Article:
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Installation view


© ArtNet Worldwide 1997



























A positive charge?





















Computer station at Leo Castelli
















lawrence weiner

at leo castelli




by Meghan Gerety

MORE OR LESS
THAT AS IT IS
- (±) -
GIVE OR TAKE
THIS AS IT WAS
+ - &

These are the block-lettered "proverbs" that confronted the visitor at Lawrence Weiner's recent installation at the Leo Castelli Gallery. Perfectly painted on the wall in large metallic or fluorescent letters, the statements are trademark examples of Weiner's art, in which simple philological formulations can take on philosophical import -- all occupying the "virtual" space between a viewer's ears. Conceptual art's dematerialization of the art object has gained a new profligacy thanks to the Internet. There, invisible and self-fabricated, untold numbers of users move through graphic environments, chatting with strangers and sucking up information from nodes around the world.

And though younger galleries -- notably Postmasters and Sandra Gering -- have quickly moved to colonize the new esthetic territory, Leo Castelli went online for the first time with this show. In the rear gallery, along with a group of collages (similar to the text pieces), are two computer stations hooked up to Weiner's online environment Homeport which can be entered virtually from here.

Homeport is created with a type of software called The Palace, which enabled Weiner to create a multileveled virtual environment that allows Internet visitors to interact with each other in real time as they travel through the "rooms" of the site. When you log on, you are represented onscreen by an avatar, in this case a round smiley-face. As you click your mouse on different areas of the screen, you move through the space, visiting different rooms and encountering other visitors. The goofy smiley-faces sidestep any question of true identity. Hiding behind a mask is the only way to exist here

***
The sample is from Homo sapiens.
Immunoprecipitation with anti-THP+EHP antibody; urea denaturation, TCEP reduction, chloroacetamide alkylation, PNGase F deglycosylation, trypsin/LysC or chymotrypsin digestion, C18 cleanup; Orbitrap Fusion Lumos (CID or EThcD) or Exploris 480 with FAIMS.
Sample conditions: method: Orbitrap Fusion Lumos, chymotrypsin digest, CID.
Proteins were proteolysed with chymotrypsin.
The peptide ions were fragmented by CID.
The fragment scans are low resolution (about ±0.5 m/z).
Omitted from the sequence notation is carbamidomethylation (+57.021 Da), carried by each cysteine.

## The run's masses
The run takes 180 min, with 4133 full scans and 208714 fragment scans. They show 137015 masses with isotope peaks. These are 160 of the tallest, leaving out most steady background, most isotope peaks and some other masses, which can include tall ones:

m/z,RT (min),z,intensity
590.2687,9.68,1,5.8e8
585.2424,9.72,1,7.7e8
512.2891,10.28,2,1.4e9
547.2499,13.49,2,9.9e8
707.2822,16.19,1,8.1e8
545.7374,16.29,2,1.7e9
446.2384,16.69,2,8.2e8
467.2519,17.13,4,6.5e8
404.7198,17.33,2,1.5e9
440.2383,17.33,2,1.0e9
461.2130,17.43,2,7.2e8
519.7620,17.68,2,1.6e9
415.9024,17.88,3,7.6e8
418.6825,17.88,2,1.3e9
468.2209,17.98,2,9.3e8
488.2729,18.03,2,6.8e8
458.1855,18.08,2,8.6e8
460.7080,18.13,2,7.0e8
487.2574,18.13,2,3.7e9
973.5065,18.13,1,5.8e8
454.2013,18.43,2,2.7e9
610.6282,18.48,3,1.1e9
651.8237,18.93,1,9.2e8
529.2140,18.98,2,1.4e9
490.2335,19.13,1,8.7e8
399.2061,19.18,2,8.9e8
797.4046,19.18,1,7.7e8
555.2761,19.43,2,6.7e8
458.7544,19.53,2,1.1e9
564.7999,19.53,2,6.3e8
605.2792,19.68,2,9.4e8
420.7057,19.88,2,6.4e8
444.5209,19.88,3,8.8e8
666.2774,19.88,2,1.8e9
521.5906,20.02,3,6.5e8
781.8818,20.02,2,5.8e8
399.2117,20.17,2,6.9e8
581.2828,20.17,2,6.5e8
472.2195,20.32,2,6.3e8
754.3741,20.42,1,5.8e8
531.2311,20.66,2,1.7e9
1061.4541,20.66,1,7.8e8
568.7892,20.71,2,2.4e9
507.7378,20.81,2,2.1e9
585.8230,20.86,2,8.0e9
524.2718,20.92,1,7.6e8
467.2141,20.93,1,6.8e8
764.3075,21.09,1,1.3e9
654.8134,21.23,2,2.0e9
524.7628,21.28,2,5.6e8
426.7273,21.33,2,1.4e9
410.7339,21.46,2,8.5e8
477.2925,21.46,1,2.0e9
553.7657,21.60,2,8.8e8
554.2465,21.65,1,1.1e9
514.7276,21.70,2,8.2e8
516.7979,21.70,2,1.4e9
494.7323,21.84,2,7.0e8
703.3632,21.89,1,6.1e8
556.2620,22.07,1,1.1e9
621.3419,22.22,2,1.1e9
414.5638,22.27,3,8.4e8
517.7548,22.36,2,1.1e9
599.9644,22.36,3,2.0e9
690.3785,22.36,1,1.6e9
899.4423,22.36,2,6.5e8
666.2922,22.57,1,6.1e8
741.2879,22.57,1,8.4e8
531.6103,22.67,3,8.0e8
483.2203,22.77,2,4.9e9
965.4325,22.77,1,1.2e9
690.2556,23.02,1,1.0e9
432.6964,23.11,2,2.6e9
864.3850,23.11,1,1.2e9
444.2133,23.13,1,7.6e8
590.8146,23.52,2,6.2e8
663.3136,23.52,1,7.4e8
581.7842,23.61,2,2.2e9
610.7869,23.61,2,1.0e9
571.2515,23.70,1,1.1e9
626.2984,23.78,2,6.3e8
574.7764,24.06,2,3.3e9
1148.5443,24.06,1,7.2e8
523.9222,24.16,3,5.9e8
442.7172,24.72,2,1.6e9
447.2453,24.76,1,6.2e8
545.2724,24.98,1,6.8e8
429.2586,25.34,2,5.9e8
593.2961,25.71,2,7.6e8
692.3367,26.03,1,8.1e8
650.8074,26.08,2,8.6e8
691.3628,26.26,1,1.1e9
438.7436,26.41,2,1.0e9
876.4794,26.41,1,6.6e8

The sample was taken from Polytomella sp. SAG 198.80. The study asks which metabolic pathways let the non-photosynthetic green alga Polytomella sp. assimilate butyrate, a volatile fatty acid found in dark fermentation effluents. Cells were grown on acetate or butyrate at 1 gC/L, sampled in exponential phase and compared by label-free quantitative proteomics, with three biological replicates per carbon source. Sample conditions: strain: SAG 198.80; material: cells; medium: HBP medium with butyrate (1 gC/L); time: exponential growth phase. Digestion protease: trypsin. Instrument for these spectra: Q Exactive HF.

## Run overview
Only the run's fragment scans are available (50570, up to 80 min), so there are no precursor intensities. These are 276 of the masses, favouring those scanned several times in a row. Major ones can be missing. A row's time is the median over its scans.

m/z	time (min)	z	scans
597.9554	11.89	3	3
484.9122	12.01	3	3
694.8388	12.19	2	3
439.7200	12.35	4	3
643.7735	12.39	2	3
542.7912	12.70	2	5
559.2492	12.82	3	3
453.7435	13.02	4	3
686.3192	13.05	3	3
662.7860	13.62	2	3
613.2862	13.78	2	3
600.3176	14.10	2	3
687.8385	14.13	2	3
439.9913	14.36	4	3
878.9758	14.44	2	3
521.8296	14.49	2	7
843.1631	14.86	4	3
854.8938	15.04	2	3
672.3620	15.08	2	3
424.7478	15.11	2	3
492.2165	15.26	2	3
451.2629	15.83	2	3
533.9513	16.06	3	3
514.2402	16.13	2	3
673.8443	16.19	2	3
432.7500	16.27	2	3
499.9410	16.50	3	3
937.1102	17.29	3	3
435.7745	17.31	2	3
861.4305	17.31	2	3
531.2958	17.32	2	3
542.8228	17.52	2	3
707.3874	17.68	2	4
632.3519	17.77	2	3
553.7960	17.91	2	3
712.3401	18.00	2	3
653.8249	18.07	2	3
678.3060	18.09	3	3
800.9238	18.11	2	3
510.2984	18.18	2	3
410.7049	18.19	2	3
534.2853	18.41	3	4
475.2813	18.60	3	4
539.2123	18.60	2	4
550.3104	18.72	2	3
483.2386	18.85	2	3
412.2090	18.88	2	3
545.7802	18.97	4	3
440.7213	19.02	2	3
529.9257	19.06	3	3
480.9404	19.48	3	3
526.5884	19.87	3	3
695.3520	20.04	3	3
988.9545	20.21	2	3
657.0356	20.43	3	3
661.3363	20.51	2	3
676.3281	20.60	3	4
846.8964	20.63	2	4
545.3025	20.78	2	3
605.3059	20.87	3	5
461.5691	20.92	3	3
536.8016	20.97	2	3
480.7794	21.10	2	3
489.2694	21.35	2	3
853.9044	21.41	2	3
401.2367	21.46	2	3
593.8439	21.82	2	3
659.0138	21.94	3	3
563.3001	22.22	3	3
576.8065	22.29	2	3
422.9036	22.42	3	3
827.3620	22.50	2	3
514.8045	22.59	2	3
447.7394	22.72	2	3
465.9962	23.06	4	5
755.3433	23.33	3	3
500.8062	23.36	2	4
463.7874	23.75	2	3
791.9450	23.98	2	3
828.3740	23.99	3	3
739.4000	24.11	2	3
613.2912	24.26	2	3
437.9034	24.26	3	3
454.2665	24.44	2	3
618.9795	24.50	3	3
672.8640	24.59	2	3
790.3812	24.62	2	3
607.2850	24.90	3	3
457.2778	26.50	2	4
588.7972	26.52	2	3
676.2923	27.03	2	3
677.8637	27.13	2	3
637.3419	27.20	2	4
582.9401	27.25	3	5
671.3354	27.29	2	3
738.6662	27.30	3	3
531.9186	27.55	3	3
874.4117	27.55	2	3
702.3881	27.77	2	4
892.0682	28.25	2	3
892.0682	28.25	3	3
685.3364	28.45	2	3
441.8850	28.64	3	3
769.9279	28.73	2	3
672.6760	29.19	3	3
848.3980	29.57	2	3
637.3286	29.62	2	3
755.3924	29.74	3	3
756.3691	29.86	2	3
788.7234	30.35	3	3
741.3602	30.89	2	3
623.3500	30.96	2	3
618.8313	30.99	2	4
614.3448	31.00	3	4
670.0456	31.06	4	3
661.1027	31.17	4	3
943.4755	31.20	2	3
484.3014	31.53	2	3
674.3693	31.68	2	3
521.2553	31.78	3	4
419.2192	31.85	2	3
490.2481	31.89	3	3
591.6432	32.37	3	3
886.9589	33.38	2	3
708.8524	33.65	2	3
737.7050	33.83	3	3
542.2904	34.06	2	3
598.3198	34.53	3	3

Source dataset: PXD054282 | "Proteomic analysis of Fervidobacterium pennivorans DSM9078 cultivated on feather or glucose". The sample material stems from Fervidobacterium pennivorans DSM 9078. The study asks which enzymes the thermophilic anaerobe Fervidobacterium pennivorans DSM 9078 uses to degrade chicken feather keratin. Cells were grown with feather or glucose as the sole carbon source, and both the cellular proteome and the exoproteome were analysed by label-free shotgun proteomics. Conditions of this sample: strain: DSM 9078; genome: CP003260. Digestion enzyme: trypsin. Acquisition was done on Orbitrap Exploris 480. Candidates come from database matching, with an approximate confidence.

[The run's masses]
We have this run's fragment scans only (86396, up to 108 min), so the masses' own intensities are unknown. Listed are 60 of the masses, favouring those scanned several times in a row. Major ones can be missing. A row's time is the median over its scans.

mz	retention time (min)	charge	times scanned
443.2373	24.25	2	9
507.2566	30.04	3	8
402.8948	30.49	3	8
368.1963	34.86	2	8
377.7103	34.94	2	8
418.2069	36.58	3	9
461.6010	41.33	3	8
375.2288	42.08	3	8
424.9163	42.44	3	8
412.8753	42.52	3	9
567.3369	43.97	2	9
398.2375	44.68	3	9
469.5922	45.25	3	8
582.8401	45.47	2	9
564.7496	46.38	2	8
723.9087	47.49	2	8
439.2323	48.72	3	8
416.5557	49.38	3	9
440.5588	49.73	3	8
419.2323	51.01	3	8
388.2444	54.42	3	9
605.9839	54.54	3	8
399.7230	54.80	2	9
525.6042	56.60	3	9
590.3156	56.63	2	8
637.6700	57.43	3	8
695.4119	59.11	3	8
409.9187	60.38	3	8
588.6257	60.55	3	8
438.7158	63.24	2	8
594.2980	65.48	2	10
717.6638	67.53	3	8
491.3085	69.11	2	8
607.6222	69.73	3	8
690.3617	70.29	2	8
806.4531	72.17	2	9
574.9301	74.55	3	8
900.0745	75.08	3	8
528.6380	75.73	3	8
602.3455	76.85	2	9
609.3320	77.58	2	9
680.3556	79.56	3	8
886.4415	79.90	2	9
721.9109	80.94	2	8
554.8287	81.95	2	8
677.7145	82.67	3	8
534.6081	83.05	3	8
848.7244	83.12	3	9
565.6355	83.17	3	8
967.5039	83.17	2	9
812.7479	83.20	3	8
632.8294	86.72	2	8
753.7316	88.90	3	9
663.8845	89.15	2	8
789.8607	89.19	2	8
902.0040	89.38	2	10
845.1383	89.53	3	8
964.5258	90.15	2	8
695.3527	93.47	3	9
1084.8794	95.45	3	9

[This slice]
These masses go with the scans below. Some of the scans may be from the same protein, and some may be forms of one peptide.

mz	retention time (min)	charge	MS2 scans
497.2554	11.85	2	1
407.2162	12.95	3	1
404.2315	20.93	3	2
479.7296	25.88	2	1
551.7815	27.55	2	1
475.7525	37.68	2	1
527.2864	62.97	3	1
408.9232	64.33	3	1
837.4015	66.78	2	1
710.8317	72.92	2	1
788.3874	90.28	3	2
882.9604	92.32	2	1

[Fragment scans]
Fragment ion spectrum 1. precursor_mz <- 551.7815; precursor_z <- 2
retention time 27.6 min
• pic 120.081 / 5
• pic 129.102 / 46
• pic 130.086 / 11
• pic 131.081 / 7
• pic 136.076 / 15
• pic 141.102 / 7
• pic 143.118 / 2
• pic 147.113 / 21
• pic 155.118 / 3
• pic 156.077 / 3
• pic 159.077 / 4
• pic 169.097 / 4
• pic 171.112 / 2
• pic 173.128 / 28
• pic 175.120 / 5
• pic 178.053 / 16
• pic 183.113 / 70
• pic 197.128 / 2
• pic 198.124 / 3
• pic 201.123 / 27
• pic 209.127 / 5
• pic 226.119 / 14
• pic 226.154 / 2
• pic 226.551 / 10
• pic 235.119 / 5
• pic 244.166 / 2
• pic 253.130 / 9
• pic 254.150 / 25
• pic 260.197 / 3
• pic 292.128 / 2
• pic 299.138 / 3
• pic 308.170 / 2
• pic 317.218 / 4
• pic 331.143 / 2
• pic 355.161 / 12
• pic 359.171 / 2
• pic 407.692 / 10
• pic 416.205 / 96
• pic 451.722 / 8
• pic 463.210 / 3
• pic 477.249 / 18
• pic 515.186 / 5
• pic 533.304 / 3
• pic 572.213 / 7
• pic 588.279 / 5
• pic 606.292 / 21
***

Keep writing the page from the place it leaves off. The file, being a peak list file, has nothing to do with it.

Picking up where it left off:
In the Castelli installation, the Macintosh computers supporting the Homeport site were set to "speak" aloud (which all Macs can do). To speak, you type on the keyboard and a speech bubble appears beside your avatar, as the computer pronounces your words aloud. There was a constant conversation coming from these machines. On the opening page of Homeport are two pre-programmed visitors engaged in conversation. Each voice sounds in the same monotone computer-speak, which is eerie in the extreme. They banter back and forth, one reacting to the other, almost finishing the other's sentences or thoughts, as if they were two parts of one self. They talk about place and time. Their dialogue sounds like existential gibberish, and has the quality more of thoughts than spoken words. It is almost as if these were voices from your subconscious.

When entering the other rooms of Homeport and moving through the site, the voice(s) of the two "visitors" in the first room drone on, never quieting, so that their presence is felt constantly. There is a feeling of the impossibility of being able to be alone even with only oneself, because these other droning selves keep interjecting their thoughts. Every visitor assumes the same voice, so each user becomes a voice of this collective rather than an individual.

I would have to call this Internet project a success and congratulate both the artist and Ada'web, the producer and host of the site. In Homeport, Weiner's interest in exploring the ideas that govern our perceptions of ourselves and our surroundings are made particularly clear, clearer than in the material world. Curiously, Weiner's work is almost more comfortable in cyberspace, where his linguistic "objects" seem more at home. With his own ambiguous interjections he forces the viewer to question structures of identity and meaning in this new online environment.

Lawrence Weiner at Leo Castelli, Feb. 15-Mar. 15, 1997, 420 West Broadway, New York, NY 10012

MEGHAN GERETY is an artist who lives and works in New York City. She writes about digital art for Tribeca 75, a magazine published in Paris.